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Working As A Cost Accountant

  • Interacting With Computers
  • Processing Information
  • Getting Information
  • Evaluating Information to Determine Compliance with Standards
  • Organizing, Planning, and Prioritizing Work
  • Mostly Sitting

  • Repetitive

  • $59,000

    Average Salary

What Does A Cost Accountant Do

Accountants and auditors prepare and examine financial records. They ensure that financial records are accurate and that taxes are paid properly and on time. Accountants and auditors assess financial operations and work to help ensure that organizations run efficiently. 

Duties

Accountants and auditors typically do the following:

  • Examine financial statements to ensure that they are accurate and comply with laws and regulations
  • Compute taxes owed, prepare tax returns, and ensure that taxes are paid properly and on time
  • Inspect account books and accounting systems for efficiency and use of accepted accounting procedures
  • Organize and maintain financial records
  • Assess financial operations and make best-practices recommendations to management
  • Suggest ways to reduce costs, enhance revenues, and improve profits

In addition to examining and preparing financial documentation, accountants and auditors must explain their findings. This includes preparing written reports and meeting face-to-face with organization managers and individual clients.

Many accountants and auditors specialize, depending on the particular organization that they work for. Some work for organizations that specialize in assurance services (improving the quality or context of information for decisionmakers) or risk management (determining the probability of a misstatement on financial documentation). Other organizations specialize in specific industries, such as healthcare.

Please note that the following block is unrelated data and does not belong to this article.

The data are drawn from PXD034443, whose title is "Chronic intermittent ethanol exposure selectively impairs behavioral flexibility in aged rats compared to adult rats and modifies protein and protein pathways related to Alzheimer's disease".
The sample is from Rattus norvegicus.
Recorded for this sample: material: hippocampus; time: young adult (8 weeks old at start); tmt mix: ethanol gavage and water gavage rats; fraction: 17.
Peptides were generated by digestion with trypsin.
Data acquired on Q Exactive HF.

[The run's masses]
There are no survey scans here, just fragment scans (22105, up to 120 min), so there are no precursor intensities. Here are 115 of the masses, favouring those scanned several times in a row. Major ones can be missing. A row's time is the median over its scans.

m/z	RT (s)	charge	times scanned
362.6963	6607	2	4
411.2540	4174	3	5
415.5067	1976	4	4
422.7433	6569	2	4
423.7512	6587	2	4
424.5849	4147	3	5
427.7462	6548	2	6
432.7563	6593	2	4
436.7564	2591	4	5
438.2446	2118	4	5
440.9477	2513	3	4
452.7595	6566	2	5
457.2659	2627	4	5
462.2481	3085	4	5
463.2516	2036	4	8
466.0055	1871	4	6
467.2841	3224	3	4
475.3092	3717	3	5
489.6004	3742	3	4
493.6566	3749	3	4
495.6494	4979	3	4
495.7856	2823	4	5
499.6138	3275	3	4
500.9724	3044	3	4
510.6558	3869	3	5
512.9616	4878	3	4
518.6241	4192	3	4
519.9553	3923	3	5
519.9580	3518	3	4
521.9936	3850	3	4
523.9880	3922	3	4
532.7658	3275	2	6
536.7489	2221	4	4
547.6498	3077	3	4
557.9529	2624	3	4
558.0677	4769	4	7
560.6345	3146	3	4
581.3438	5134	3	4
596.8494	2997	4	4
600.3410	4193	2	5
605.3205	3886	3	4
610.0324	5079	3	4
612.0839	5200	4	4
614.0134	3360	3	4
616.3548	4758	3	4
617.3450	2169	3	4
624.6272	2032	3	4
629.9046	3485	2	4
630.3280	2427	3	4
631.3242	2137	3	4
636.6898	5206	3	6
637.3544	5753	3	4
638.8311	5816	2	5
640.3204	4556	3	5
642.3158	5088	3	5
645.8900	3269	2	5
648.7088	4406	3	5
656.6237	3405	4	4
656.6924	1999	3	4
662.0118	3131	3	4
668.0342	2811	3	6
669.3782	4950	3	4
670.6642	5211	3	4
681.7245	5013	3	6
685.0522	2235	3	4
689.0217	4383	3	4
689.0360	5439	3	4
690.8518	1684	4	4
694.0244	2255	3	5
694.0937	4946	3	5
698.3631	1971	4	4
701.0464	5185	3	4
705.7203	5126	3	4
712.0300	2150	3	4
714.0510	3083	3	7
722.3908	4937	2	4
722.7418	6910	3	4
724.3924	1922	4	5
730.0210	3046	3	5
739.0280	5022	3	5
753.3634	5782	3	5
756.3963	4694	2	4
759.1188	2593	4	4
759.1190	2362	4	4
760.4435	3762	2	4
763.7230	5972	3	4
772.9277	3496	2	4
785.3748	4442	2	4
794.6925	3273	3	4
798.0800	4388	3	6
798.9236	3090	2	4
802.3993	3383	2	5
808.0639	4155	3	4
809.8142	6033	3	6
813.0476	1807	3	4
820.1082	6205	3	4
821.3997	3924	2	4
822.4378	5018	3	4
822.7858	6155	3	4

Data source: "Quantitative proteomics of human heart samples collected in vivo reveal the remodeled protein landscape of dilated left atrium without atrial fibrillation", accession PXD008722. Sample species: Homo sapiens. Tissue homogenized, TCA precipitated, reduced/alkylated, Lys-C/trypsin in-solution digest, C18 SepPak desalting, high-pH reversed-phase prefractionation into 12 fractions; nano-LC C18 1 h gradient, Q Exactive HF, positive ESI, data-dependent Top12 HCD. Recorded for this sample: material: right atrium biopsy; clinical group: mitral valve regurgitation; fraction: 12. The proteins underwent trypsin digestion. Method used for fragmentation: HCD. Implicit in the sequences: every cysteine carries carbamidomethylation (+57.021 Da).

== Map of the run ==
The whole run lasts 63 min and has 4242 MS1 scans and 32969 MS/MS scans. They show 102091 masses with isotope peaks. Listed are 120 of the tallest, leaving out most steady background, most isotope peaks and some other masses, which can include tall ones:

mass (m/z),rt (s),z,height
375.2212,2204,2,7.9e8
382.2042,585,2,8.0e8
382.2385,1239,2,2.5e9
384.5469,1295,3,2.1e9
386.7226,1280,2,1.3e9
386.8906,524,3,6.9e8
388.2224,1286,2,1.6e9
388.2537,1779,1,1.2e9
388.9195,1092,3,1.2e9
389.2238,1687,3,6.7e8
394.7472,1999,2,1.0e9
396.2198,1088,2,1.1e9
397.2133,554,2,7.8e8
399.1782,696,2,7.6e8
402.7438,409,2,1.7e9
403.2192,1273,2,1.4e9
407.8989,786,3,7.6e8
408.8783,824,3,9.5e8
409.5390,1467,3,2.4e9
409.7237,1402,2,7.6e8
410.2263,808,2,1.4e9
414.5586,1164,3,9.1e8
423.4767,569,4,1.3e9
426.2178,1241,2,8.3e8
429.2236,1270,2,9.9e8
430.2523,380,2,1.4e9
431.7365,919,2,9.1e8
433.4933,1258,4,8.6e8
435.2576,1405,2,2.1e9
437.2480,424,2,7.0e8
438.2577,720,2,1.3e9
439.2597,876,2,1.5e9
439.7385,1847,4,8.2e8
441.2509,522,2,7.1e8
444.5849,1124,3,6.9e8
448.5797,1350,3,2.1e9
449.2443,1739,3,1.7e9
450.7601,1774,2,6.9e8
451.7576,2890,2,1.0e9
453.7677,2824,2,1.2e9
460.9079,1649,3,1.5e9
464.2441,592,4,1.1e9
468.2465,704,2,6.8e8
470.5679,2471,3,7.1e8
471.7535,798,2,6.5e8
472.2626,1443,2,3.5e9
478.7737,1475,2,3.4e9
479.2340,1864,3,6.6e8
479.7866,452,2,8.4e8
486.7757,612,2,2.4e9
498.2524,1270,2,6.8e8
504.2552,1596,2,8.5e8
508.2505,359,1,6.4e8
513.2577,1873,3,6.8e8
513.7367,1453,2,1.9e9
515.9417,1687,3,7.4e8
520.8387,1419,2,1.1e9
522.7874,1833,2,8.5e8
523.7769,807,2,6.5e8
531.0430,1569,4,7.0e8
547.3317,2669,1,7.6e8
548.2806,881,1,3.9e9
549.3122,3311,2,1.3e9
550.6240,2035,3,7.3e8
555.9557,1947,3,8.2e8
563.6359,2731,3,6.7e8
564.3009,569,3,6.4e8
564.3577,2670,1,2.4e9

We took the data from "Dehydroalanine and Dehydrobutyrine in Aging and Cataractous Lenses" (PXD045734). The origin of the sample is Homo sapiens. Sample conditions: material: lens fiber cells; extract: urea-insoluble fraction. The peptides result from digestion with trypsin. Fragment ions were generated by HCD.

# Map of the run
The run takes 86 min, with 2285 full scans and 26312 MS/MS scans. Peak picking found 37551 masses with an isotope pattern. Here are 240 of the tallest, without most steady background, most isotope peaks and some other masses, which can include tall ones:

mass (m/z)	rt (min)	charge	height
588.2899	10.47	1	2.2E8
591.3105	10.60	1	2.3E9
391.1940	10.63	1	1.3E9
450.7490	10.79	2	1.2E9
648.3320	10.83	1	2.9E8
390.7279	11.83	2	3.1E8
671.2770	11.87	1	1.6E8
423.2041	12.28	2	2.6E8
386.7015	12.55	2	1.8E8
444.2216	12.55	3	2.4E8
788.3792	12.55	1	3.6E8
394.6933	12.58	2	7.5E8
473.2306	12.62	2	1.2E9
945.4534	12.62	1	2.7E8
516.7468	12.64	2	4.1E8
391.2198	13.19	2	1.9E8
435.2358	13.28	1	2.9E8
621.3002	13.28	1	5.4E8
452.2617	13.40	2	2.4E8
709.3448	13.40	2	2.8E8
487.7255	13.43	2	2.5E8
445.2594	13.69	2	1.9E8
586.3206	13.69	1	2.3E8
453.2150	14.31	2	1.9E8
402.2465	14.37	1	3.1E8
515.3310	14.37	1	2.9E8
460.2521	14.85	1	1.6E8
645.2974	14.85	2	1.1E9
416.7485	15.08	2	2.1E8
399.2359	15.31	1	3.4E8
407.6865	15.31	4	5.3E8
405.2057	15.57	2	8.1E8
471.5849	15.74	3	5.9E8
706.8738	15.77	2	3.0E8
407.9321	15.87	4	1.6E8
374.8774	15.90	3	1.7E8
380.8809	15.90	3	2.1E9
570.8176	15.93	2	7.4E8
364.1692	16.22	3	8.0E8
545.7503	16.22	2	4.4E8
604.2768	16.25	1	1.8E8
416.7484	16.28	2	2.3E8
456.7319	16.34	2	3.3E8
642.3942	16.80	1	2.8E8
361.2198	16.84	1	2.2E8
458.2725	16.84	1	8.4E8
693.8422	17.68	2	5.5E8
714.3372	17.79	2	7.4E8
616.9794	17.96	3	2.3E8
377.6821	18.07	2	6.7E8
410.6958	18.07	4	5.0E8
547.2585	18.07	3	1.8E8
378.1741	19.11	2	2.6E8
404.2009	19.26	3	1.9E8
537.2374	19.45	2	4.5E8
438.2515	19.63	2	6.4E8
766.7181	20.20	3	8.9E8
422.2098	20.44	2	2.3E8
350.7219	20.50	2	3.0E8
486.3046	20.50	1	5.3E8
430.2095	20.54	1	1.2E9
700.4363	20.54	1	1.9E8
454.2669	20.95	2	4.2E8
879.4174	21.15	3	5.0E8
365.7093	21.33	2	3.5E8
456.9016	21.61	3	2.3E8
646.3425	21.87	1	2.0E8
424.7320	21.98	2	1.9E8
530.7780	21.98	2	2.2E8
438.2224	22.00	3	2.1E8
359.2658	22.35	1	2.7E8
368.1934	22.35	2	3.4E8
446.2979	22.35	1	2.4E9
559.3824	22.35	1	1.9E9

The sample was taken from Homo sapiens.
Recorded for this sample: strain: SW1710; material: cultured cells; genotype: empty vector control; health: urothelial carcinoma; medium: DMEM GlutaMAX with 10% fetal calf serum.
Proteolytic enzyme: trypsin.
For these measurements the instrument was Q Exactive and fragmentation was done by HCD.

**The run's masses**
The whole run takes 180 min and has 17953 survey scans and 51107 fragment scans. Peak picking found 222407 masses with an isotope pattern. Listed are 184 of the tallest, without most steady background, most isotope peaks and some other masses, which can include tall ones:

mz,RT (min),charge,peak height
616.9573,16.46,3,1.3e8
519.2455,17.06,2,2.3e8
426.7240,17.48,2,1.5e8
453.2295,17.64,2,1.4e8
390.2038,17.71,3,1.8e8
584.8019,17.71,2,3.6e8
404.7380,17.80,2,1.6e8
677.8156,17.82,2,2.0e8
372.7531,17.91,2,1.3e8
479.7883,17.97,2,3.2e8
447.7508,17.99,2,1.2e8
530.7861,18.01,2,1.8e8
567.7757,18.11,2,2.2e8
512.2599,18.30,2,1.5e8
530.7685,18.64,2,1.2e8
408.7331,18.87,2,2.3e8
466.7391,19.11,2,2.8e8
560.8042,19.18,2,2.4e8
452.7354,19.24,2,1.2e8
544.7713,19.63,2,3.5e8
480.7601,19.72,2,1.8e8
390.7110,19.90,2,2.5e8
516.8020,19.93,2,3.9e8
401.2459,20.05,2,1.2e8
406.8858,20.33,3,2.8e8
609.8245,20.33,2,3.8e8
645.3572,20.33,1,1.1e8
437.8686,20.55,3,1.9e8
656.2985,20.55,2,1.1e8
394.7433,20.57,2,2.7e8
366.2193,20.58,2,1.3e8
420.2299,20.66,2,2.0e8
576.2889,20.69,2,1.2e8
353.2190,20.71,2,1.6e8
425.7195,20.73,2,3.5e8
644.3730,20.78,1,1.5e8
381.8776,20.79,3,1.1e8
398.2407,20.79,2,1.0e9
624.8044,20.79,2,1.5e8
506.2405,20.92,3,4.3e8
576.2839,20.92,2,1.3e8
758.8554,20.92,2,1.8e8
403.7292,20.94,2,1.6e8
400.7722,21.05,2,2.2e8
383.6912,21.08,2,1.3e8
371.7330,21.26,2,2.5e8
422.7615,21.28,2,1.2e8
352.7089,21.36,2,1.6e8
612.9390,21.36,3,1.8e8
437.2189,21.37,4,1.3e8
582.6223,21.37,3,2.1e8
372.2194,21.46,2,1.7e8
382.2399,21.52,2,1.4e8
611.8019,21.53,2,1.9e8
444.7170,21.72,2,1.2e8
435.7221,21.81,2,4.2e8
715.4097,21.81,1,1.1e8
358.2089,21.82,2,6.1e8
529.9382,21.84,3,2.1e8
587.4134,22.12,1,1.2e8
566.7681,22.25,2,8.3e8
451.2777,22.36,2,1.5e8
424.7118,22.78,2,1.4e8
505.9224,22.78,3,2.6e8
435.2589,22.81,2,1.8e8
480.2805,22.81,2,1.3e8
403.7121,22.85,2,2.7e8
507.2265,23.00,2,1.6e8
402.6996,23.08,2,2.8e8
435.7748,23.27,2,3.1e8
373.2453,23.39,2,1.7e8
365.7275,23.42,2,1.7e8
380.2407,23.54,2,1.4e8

Some workers with a background in accounting and auditing teach in colleges and universities. For more information, see the profile on postsecondary teachers.

The following are examples of types of accountants and auditors:

Public accountants perform a broad range of accounting, auditing, tax, and consulting tasks. Their clients include corporations, governments, and individuals.

Public accountants work with financial documents that clients are required by law to disclose. These include tax forms and balance sheet statements that corporations must provide potential investors. For example, some public accountants concentrate on tax matters, advising corporations about the tax advantages of certain business decisions or preparing individual income tax returns.

Public accountants, many of whom are Certified Public Accountants (CPAs), generally have their own businesses or work for public accounting firms. Publicly traded companies are required to have CPAs sign documents they submit to the Securities and Exchange Commission (SEC), including annual and quarterly reports.

Some public accountants specialize in forensic accounting, investigating financial crimes such as securities fraud and embezzlement, bankruptcies and contract disputes, and other complex and possibly criminal financial transactions. Forensic accountants combine their knowledge of accounting and finance with law and investigative techniques to determine if an activity is illegal. Many forensic accountants work closely with law enforcement personnel and lawyers during investigations and often appear as expert witnesses during trials.

Management accountants, also called cost, managerial, industrial, corporate, or private accountants, record and analyze the financial information of the organizations for which they work. The information that management accountants prepare is intended for internal use by business managers, not by the general public.

Management accountants often work on budgeting and performance evaluation. They also may help organizations plan the cost of doing business. Some may work with financial managers on asset management, which involves planning and selecting financial investments such as stocks, bonds, and real estate.